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Tafelspitz – Austria National Dish – Day 18/Dish 10

January 24, 2010

To reach our next destination, we will need to backtrack across the Indian Ocean and travel again through the Red Sea/Suez Canal crossing.  Then north into the Adriatic Sea till we reach the shores of Northern Italy and cross over the Eastern Alps into Austria.  The views are stunning and the chill mountain air reminds me of home in the Northeast US.  Around 8.6 million Austrians call this beautiful land home.   And with a GDP of over $43,000 USD, it is one of the world’s wealthiest countries; with a high standard of living and human development. 

Historically, Austria has suffered major changes in fortune.  Austria was once part of a Roman territory called Noricum, around the 1st century AD.  It was then conquered by Charlemagne in the late 6th century.  Eventually, the Austrian Hapberg Dynasty made Austria a European powerhouse.  Throughout the late 1800’s and into the early 1900’s Austria was known as Austria-Hungary and finally fell from power after WW1.  Austria was annexed into Germany in 1938 and was occupied by the Allies after the Nazi’s fell.  Finally in 1959, Austria was re-formed declaring themselves “permanently neutral” and remain so to this day.

The national dish of Austria is called “Tafelspitz” or “Edge of the Table(German).  It is simply boiled Beef, and gets its name from the pointed shape of the beef cut used.  This dish was a favorite of Emperor Franz Joseph (1830-1916)during the Austro Hungarian Empire, and it is said that “His Majesty’s private table is never without a fine piece of boiled beef, which is one of his favorite dishes.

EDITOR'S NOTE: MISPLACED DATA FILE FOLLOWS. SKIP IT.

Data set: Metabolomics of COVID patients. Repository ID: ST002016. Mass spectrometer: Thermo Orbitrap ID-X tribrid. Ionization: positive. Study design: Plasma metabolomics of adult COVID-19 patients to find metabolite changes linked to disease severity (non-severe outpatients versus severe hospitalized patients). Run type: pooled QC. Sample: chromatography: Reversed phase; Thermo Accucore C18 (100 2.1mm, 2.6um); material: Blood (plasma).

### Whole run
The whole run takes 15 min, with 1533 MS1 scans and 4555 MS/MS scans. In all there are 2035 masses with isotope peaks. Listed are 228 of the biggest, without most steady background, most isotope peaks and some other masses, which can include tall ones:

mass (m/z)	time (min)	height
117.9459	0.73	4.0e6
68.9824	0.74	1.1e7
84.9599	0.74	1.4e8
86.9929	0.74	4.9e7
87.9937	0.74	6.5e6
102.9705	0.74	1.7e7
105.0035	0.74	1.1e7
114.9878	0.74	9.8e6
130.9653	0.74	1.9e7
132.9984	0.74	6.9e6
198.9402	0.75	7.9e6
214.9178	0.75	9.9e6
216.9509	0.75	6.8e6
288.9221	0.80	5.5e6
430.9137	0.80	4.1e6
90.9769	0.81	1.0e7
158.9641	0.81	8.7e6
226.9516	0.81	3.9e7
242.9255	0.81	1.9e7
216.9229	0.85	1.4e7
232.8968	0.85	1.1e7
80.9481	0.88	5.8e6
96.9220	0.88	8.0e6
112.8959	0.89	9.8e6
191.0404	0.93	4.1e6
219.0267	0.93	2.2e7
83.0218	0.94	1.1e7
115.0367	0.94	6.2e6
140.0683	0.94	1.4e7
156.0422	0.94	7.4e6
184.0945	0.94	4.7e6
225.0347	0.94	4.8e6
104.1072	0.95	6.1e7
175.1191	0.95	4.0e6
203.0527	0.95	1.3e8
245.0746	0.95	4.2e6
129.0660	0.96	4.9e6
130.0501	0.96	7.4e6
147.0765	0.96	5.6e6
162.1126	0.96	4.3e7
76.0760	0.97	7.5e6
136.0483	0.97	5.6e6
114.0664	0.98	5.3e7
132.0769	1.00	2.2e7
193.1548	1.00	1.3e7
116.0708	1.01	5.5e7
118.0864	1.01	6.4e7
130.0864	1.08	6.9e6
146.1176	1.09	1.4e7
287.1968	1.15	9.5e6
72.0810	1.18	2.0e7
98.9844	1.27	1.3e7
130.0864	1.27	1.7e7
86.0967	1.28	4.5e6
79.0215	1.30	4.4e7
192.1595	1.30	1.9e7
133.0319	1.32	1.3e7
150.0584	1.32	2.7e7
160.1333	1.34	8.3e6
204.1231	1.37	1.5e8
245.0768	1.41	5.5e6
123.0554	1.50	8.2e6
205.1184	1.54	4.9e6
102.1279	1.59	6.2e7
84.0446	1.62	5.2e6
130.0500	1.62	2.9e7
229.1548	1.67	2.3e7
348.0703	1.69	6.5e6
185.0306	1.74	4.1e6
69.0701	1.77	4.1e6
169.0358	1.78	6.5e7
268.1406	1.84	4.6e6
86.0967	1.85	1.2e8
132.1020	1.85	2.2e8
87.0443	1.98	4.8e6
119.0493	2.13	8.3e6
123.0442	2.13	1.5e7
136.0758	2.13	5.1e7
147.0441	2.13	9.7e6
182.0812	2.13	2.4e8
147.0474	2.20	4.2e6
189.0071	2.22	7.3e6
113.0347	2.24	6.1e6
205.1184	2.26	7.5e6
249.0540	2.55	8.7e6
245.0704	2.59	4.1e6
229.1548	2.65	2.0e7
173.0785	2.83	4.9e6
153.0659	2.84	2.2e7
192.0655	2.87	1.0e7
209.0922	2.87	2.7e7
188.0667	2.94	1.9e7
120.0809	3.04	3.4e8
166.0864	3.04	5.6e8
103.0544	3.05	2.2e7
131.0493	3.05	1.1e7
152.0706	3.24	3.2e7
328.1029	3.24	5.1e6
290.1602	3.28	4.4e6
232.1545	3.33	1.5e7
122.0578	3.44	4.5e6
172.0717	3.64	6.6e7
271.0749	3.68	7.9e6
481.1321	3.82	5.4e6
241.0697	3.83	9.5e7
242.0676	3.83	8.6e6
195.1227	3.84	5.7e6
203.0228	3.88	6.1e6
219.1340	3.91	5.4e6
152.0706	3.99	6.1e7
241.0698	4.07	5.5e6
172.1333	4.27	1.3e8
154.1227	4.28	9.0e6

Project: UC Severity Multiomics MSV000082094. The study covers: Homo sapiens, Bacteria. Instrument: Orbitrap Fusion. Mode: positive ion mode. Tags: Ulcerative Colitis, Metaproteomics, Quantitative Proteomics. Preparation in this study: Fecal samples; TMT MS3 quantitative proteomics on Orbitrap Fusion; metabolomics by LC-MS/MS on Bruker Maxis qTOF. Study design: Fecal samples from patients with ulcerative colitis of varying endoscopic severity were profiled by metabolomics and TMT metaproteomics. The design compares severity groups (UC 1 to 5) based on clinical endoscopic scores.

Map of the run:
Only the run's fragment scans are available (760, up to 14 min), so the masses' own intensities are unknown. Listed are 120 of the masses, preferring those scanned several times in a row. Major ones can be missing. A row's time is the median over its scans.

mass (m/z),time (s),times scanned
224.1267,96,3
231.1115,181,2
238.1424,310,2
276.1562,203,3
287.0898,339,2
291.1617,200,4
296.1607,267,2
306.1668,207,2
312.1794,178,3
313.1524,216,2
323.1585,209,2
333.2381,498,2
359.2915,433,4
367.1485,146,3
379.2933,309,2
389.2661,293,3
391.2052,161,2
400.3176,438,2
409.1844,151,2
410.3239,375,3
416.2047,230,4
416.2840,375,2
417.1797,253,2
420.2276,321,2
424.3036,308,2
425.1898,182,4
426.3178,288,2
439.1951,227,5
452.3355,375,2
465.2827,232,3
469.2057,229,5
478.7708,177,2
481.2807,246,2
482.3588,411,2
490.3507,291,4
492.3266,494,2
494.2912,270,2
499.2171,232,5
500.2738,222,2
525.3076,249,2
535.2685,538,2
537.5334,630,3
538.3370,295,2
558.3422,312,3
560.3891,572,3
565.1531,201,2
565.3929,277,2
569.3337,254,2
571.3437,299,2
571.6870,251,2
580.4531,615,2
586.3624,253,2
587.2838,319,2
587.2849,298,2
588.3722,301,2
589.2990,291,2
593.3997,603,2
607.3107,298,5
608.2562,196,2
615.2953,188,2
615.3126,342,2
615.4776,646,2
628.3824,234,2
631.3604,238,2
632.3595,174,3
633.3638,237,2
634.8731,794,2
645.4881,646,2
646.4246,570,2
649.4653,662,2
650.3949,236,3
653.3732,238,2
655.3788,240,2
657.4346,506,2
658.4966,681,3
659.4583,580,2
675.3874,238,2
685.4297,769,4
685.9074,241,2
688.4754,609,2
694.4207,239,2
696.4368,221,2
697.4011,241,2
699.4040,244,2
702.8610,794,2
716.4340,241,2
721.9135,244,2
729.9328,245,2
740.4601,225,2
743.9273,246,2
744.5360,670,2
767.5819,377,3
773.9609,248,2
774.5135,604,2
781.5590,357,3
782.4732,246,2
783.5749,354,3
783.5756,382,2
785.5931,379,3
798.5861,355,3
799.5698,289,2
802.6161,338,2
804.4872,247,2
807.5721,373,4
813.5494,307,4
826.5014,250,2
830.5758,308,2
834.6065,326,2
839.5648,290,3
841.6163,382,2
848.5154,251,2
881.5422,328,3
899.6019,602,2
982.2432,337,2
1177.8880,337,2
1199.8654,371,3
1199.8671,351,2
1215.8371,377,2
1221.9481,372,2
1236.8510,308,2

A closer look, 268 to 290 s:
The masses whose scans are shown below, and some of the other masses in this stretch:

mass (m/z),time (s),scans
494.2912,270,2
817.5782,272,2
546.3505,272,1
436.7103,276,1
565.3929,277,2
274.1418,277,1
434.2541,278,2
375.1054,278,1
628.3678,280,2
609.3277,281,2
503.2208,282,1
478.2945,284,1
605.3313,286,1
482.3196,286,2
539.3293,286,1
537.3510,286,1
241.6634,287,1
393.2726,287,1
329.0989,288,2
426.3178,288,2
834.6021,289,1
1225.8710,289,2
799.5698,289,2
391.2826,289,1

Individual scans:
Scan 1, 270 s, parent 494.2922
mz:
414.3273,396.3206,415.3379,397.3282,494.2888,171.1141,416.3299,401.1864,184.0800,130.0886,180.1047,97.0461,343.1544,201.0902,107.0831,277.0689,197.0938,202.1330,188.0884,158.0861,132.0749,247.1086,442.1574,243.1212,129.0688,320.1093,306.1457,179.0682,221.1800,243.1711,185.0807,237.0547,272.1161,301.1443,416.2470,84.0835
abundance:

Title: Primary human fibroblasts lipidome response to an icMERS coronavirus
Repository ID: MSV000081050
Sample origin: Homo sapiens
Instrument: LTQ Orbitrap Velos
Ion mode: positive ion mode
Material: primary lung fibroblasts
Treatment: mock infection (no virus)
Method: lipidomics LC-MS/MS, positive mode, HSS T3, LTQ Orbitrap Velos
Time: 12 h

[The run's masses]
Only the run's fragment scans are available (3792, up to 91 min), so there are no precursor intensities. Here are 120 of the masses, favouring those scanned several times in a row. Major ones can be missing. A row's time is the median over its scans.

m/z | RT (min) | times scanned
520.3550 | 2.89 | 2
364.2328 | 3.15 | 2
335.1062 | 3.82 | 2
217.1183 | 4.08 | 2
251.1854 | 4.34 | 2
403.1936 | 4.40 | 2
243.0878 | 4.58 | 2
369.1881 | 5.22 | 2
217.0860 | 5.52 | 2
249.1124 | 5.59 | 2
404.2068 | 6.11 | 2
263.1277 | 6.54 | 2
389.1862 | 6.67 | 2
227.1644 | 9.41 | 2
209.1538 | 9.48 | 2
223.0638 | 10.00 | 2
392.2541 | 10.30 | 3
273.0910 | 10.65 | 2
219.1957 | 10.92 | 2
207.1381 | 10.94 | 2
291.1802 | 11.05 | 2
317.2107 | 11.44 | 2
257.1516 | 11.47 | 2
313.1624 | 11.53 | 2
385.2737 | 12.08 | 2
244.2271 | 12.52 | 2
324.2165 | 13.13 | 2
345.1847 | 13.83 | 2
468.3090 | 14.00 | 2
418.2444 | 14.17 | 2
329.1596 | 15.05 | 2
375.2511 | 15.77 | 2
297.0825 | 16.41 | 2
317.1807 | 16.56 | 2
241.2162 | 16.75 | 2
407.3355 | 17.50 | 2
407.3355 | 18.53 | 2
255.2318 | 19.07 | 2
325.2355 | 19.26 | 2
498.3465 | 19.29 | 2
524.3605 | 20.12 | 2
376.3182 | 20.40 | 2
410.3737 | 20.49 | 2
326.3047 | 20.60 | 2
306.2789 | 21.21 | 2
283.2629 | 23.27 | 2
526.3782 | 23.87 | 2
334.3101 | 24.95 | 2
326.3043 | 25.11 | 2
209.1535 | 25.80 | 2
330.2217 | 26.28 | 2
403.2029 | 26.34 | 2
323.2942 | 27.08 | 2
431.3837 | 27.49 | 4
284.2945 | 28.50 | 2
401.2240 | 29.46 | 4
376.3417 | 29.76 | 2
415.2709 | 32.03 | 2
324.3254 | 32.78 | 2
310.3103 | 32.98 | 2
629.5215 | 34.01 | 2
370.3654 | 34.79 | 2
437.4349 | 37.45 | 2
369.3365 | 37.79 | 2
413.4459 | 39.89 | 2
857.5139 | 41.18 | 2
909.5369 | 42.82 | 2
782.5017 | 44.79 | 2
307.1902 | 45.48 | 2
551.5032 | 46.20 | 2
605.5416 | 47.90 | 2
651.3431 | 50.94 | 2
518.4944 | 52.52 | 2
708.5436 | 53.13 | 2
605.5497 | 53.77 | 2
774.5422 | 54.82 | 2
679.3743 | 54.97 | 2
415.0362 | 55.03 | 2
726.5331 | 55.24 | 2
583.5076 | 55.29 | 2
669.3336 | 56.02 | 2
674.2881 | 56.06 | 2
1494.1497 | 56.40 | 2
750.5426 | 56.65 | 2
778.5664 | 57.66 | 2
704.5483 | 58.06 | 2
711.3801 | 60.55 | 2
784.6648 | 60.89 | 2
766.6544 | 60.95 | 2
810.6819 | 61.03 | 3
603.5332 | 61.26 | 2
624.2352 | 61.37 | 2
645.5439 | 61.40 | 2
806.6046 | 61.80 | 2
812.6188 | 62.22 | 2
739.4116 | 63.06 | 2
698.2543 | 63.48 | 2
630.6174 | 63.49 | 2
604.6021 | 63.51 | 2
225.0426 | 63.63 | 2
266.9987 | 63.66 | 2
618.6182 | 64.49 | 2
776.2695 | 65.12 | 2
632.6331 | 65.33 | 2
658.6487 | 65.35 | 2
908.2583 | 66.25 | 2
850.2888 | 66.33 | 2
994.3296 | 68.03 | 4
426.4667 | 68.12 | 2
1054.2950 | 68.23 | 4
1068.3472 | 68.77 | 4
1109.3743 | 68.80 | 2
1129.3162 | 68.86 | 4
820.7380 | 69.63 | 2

This dish also shares commonality with other European Dishes.  The famed “Boiled Dinner” of Ireland and several British dishes include various boiled meats, especially beef and pork. 

I will give this dish a 2 for difficulty due to the length of time involved in preparing it.   I liked this dish, but it is not exciting. The flavor profile is savory and mild.  It is a nice dish to serve due to the ease of preparation and relative low cost per serving.  However, several of the listed ingredients in the recipe are not ones I could find easily so I have made several changes.  Perhaps with the authentic European ingredients it would have been even tastier.  It was very tender after 3.5 hrs and fell apart when I was removing it from the broth.  I served a number of side dishes, Spaetzel (Egg Noodles) with Garlic and Rosemary scented Butter, lightly pickeled Beets, Braised Beet stems and leaves in Chicken Stock and made a pan gravy using the “soup” from the Beef mixed with corn starch and water.  All of these accompaniments are very Austrian, and all very tasty.




Appearance: 2 out of 5

Aroma: 3 out of 5

Flavor: 3 out of 5

Total: 8 out of 15


(serves 8)

2.5 to 3 kg fillet of beef; Alternatively, a similar cut of beef from a young ox, properly hung, with firm white fat (not yellow)may be used. The fat must be left on to prevent the meat from becoming dry.

2 slices Beef Shins with Marrow, otherwise 2lb Beef Bones (with Marrow)

3 carrots

1 Heart of Celery or 1 large root of Celeriac

3 leeks

1 Root of Hamburg Parsley (Sub Italian Parsley 1 cup)

Lovage (Sub Celery Seed approx 2 tbsp)

You can add Turnips or Potatoes etc for more filler.

200 g onions

15 grams (1/2 oz)peppercorns


Freshly Ground Sea Salt (I used Austrian Rock Salt)


Place the meat and bones in boiling water (or boil up with the water).  Make sure the roast is covered.  If you need to weigh it down, a sauce pan filled with water and placed on top works well.

Halve the onions without peeling. Fry in a pan with the cut surface down until well browned, then add to the meat with the peppercorns.

Boil gently, skimming off any scum(This clarifies the stock and removes impurities and bitterness).

Boil for 3 to 4 hours, depending on the quality of the meat.  (Poke with a fork to determine tenderness.)

1 hour before the end, add the washed and peeled root vegetables and boil for another hour.

When the meat is tender, remove from the soup and keep warm.

Add the seasoning and pass the soup through a fine sieve.

Cut the meat into finger-thick slices (cutting across the grain), arrange on plates, pour over a little of the soup and sprinkle with sea salt.  Add Garnish of Chives or Stewed Root Vegetables.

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